Top U.S. Golf Courses by Region
Fundamentally, ranking golf courses is a subjective exercise. Better players often prefer more challenging layouts. Less skilled golfers might appreciate wider fairways with fewer forced carries.
That said, the validity of any individual review isn’t tied to whether that golfer has a degree in golf course architecture or a preference for certain types of grasses.
If you’re a golfer, your opinion matters.
To build our list of the best golf destinations, we turned to TheGrint and to real golfers just like you.
ABOUT THEGRINT’S RANKINGS
To generate our rankings, we leveraged data from TheGrint, a golf handicap and stat-tracking service that also allows golfers to rate the courses they play. Think of it as something similar to Yelp for golf courses.
Here are the pertinent details:
- Ranking derived from more than 300,000 golf course reviews from golfers just like you.
- Only reviews from the previous year (2020) are used.
- Only considered courses with a minimum of 50 reviews.
- Golfers considered course conditions and overall experience as ranking criteria.
Based on reader feedback, we took the data for all courses in the United States and broke it down by region. Over the next several weeks, we’ll work our way from the Pacific Coast Highway to the Eastern Seaboard. (Check out the rankings for the SouthWest, and MidWest)
BEST COURSES IN THE NORTHEAST
- Massachusetts has three courses ranked in the top 10.
- There are fewer large golf resorts in this geographic area.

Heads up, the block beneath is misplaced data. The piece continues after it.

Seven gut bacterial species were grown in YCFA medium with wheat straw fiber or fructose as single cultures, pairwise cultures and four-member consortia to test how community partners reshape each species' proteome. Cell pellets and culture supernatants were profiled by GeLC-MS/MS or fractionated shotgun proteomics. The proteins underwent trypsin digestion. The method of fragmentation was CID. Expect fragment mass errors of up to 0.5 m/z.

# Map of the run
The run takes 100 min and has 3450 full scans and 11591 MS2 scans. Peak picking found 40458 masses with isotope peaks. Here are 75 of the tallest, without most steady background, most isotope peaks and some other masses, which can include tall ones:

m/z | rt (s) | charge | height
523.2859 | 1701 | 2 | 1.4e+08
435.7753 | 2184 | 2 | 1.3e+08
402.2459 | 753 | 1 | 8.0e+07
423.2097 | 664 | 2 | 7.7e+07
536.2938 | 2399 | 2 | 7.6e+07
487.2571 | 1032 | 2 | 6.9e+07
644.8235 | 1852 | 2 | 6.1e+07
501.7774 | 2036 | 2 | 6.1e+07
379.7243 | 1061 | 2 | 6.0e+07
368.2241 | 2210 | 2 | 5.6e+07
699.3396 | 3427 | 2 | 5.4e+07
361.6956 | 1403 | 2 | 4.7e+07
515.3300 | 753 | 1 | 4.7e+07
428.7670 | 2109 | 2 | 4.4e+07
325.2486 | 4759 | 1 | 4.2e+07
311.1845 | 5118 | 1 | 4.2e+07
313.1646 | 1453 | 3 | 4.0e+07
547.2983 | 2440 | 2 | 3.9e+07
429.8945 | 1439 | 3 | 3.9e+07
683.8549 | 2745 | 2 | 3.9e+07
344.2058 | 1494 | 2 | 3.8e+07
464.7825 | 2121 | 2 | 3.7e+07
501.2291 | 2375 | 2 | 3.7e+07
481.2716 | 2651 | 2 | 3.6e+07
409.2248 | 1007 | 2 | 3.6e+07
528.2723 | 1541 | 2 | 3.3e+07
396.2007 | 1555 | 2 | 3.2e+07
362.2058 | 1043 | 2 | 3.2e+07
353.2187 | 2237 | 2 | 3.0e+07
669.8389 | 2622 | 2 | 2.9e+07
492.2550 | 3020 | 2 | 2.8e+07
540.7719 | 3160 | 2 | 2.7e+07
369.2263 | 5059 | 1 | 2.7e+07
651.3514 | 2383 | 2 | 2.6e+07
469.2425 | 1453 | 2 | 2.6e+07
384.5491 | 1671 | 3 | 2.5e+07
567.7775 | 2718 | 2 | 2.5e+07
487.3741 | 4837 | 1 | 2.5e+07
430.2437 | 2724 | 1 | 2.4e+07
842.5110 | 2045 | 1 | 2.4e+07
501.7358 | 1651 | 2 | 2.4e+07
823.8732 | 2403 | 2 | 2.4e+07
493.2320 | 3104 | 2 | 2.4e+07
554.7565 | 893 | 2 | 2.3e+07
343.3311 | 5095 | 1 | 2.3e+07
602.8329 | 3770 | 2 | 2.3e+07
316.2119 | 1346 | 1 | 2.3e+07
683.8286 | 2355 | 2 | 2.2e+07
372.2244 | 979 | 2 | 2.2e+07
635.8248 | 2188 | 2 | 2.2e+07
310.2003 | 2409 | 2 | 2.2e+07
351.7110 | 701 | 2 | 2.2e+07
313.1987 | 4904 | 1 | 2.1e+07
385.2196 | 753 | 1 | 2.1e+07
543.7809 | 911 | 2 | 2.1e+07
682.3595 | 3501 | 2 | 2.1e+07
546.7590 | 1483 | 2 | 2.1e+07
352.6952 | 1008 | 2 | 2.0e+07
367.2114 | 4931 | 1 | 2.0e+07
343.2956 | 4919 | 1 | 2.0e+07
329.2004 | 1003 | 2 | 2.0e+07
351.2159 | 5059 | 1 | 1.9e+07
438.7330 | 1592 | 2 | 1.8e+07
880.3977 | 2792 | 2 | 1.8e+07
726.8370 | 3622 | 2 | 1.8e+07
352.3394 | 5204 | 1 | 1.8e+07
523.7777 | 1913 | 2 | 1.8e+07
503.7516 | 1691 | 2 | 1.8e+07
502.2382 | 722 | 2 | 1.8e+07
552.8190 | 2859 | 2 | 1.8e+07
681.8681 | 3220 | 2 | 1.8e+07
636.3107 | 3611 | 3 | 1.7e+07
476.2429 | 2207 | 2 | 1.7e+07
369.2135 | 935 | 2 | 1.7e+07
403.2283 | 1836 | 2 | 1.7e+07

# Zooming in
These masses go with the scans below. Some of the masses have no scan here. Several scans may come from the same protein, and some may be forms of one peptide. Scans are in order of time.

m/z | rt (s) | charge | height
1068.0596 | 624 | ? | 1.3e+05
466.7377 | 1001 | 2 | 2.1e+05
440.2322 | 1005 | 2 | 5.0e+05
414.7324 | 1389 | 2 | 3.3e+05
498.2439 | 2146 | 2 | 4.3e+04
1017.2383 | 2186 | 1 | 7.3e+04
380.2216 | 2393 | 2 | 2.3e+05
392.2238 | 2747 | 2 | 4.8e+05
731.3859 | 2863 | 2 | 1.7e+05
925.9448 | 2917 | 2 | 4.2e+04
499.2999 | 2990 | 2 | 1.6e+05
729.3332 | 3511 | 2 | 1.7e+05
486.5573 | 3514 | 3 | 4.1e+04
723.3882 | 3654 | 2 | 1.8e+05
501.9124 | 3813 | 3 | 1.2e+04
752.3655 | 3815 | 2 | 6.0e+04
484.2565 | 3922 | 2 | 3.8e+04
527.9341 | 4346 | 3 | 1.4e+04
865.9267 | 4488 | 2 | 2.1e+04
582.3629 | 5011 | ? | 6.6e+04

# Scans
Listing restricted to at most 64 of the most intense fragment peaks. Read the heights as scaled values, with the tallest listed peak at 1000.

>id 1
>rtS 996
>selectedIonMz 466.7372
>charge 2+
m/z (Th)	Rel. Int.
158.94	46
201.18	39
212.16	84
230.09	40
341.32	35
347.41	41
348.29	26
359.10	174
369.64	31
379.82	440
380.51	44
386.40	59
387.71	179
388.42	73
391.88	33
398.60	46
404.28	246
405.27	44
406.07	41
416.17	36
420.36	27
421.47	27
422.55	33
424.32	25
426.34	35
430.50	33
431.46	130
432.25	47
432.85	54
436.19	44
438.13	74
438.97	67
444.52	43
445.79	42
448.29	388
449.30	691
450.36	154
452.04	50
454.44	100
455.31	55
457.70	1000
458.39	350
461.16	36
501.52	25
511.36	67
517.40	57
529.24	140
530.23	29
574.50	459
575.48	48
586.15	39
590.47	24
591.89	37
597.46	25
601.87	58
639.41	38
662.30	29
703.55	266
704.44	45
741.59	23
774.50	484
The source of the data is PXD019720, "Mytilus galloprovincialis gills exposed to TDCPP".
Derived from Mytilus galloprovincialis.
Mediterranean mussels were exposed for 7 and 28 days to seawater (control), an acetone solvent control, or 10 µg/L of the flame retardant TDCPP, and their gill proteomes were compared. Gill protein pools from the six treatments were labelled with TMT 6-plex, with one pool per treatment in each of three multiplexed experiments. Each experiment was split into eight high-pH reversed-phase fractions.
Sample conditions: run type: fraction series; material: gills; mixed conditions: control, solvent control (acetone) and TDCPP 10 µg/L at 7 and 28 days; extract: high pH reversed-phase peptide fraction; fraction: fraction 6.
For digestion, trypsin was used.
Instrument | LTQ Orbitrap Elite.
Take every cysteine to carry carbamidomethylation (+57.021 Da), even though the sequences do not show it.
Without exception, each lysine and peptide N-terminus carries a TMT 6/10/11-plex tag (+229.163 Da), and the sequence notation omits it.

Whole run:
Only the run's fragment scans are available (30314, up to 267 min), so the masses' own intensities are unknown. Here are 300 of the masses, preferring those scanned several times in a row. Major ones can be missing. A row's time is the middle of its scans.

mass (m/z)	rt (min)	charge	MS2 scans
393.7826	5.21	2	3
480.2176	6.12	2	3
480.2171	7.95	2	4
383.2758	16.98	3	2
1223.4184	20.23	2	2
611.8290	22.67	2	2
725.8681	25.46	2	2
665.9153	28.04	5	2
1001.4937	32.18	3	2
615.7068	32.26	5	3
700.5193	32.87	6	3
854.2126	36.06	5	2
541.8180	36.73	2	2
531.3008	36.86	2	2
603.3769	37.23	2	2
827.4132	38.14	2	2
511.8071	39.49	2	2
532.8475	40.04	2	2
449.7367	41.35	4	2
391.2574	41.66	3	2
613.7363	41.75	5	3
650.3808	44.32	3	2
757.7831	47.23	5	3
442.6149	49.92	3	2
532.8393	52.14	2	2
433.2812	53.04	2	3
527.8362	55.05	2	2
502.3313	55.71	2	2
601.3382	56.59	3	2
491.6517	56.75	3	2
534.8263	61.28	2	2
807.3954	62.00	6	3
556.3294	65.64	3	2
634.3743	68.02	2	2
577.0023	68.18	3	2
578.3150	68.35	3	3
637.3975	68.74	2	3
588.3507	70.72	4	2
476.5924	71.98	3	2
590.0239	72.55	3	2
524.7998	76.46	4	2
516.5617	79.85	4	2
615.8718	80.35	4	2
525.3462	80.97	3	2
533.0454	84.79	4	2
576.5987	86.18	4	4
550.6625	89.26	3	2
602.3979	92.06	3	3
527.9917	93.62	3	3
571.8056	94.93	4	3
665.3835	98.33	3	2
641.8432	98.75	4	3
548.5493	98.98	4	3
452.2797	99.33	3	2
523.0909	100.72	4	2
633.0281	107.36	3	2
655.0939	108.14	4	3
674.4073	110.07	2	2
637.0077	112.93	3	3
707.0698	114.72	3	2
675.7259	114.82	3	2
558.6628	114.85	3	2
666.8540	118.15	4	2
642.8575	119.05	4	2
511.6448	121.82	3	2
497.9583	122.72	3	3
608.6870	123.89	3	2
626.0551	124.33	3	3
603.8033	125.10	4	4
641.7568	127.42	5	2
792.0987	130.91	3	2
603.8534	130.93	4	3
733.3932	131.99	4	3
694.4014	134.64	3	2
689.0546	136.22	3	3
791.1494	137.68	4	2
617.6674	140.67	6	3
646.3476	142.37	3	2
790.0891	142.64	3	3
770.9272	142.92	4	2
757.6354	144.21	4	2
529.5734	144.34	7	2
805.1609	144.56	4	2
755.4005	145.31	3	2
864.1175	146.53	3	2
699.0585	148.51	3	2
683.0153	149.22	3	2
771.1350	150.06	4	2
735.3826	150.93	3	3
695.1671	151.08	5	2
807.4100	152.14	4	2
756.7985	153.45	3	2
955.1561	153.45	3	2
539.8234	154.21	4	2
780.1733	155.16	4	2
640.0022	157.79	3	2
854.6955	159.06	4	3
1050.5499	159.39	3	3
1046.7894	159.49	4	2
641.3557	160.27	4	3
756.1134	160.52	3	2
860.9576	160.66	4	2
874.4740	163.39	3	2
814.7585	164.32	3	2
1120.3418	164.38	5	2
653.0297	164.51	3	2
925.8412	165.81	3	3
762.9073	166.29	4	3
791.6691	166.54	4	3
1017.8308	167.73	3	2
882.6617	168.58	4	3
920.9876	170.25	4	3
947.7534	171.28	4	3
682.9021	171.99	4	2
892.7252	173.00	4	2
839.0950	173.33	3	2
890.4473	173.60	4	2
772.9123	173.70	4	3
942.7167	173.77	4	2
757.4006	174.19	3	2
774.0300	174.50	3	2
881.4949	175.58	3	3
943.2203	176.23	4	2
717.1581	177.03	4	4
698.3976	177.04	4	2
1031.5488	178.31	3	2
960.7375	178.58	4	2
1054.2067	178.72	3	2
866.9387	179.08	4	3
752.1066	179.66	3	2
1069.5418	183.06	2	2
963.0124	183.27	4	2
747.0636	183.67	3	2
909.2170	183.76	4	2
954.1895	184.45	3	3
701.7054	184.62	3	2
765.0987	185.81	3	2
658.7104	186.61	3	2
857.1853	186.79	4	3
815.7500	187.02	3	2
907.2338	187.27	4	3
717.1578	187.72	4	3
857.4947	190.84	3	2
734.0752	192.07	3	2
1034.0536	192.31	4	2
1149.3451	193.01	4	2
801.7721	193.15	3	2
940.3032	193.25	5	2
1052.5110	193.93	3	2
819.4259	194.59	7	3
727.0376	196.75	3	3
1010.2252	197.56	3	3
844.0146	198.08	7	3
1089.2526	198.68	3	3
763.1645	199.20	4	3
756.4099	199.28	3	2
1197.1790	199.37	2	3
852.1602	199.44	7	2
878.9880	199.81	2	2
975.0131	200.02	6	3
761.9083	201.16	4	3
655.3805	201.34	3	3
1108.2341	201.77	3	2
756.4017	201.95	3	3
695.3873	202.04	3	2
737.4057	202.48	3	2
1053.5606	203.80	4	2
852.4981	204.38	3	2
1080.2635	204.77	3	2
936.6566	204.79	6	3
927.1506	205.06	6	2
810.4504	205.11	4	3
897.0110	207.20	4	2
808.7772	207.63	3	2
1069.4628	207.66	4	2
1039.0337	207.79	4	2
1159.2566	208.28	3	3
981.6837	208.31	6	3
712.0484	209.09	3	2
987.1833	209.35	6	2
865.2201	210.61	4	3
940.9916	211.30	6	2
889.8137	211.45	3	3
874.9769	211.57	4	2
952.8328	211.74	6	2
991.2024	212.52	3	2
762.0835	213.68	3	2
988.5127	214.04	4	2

- The only location with multiple courses in the top 10 is Pinehills Golf Club.
10. Crumpin-Fox Club (95.7)
This Robert Trent Jones, Inc. design is the “field of dreams” for founder, David Berelson. Some even suggest it has features reminiscent of hallowed Pine Valley.
9. Wyncote Golf Club | Wyncote (96.1)
Wyncote is a “Heathlands” style course that is routinely featured on various national and state “best of” lists thanks, in large part, to its quality condition and unique design.
8. Sugarloaf Golf Club (96.5)
It’s tough to argue which is more attractive – the scenic mountain vistas or a standing deal where junior golfers play for free after 2 PM with a paying adult? Also, guests wishing to enjoy a golf destination can book the nearby Sunday River Golf Club as part of a stay-and-play package.
7. Ballyowen Golf Club (96.6)
If Ballyowen reminds you a bit of Crumpin-Fox Club, it’s because Roger Rulewich designed both tracks. After the round, grab a drink and enjoy some authentic bagpipe music at Owen’s Pub.
6. Belgrade Lakes Golf Club | Belgrade Lakes (96.8)
Originally a retreat for Harold Alfond (the first American businessman to open an outlet store), Belgrade Lakes provides plenty of elevation changes. Also and perhaps ironically, the primary hazard is rock outcroppings and boulders, not water.
5. Pinehills Golf Club | Jones Course (97.6)
Pinehills Golf Club features two, 18-hole championship courses. The Jones Course (designed by Rees Jones) features five sets of tees to accommodate golfers of all skill levels.
4. Atlantic City Country Club (97.6))
Atlantic City Country Club is the self-proclaimed “Birthplace of the Birdie” and consensus #1 Public Course in the state of New Jersey.
3. Bethpage State Park | Black Course(98.3)
If you want a tee time at the Black Course, be prepared to spend the night (trying to) sleep in your car in one of the numbered parking spaces. First come, first served.
2. Pinehills Golf Club | Nicklaus Course (98.3)
Pinehills Golf Club bills itself as a premier daily fee destination with “the most extensive practice facilities in New England.” All that and it’s just several 3-woods from Boston and Cape Cod.
1. Shelter Harbor Golf Club (98.4)
The top course on our list for 2021 is Shelter Harbor Golf Club in Charlestown, Rhode Island. It’s a private equity club dedicated to environmental protection and a traditional, family-oriented atmosphere.
Looking for more courses to check out? Here’s a list of the top 50 public courses in the United States, according to TheGrint.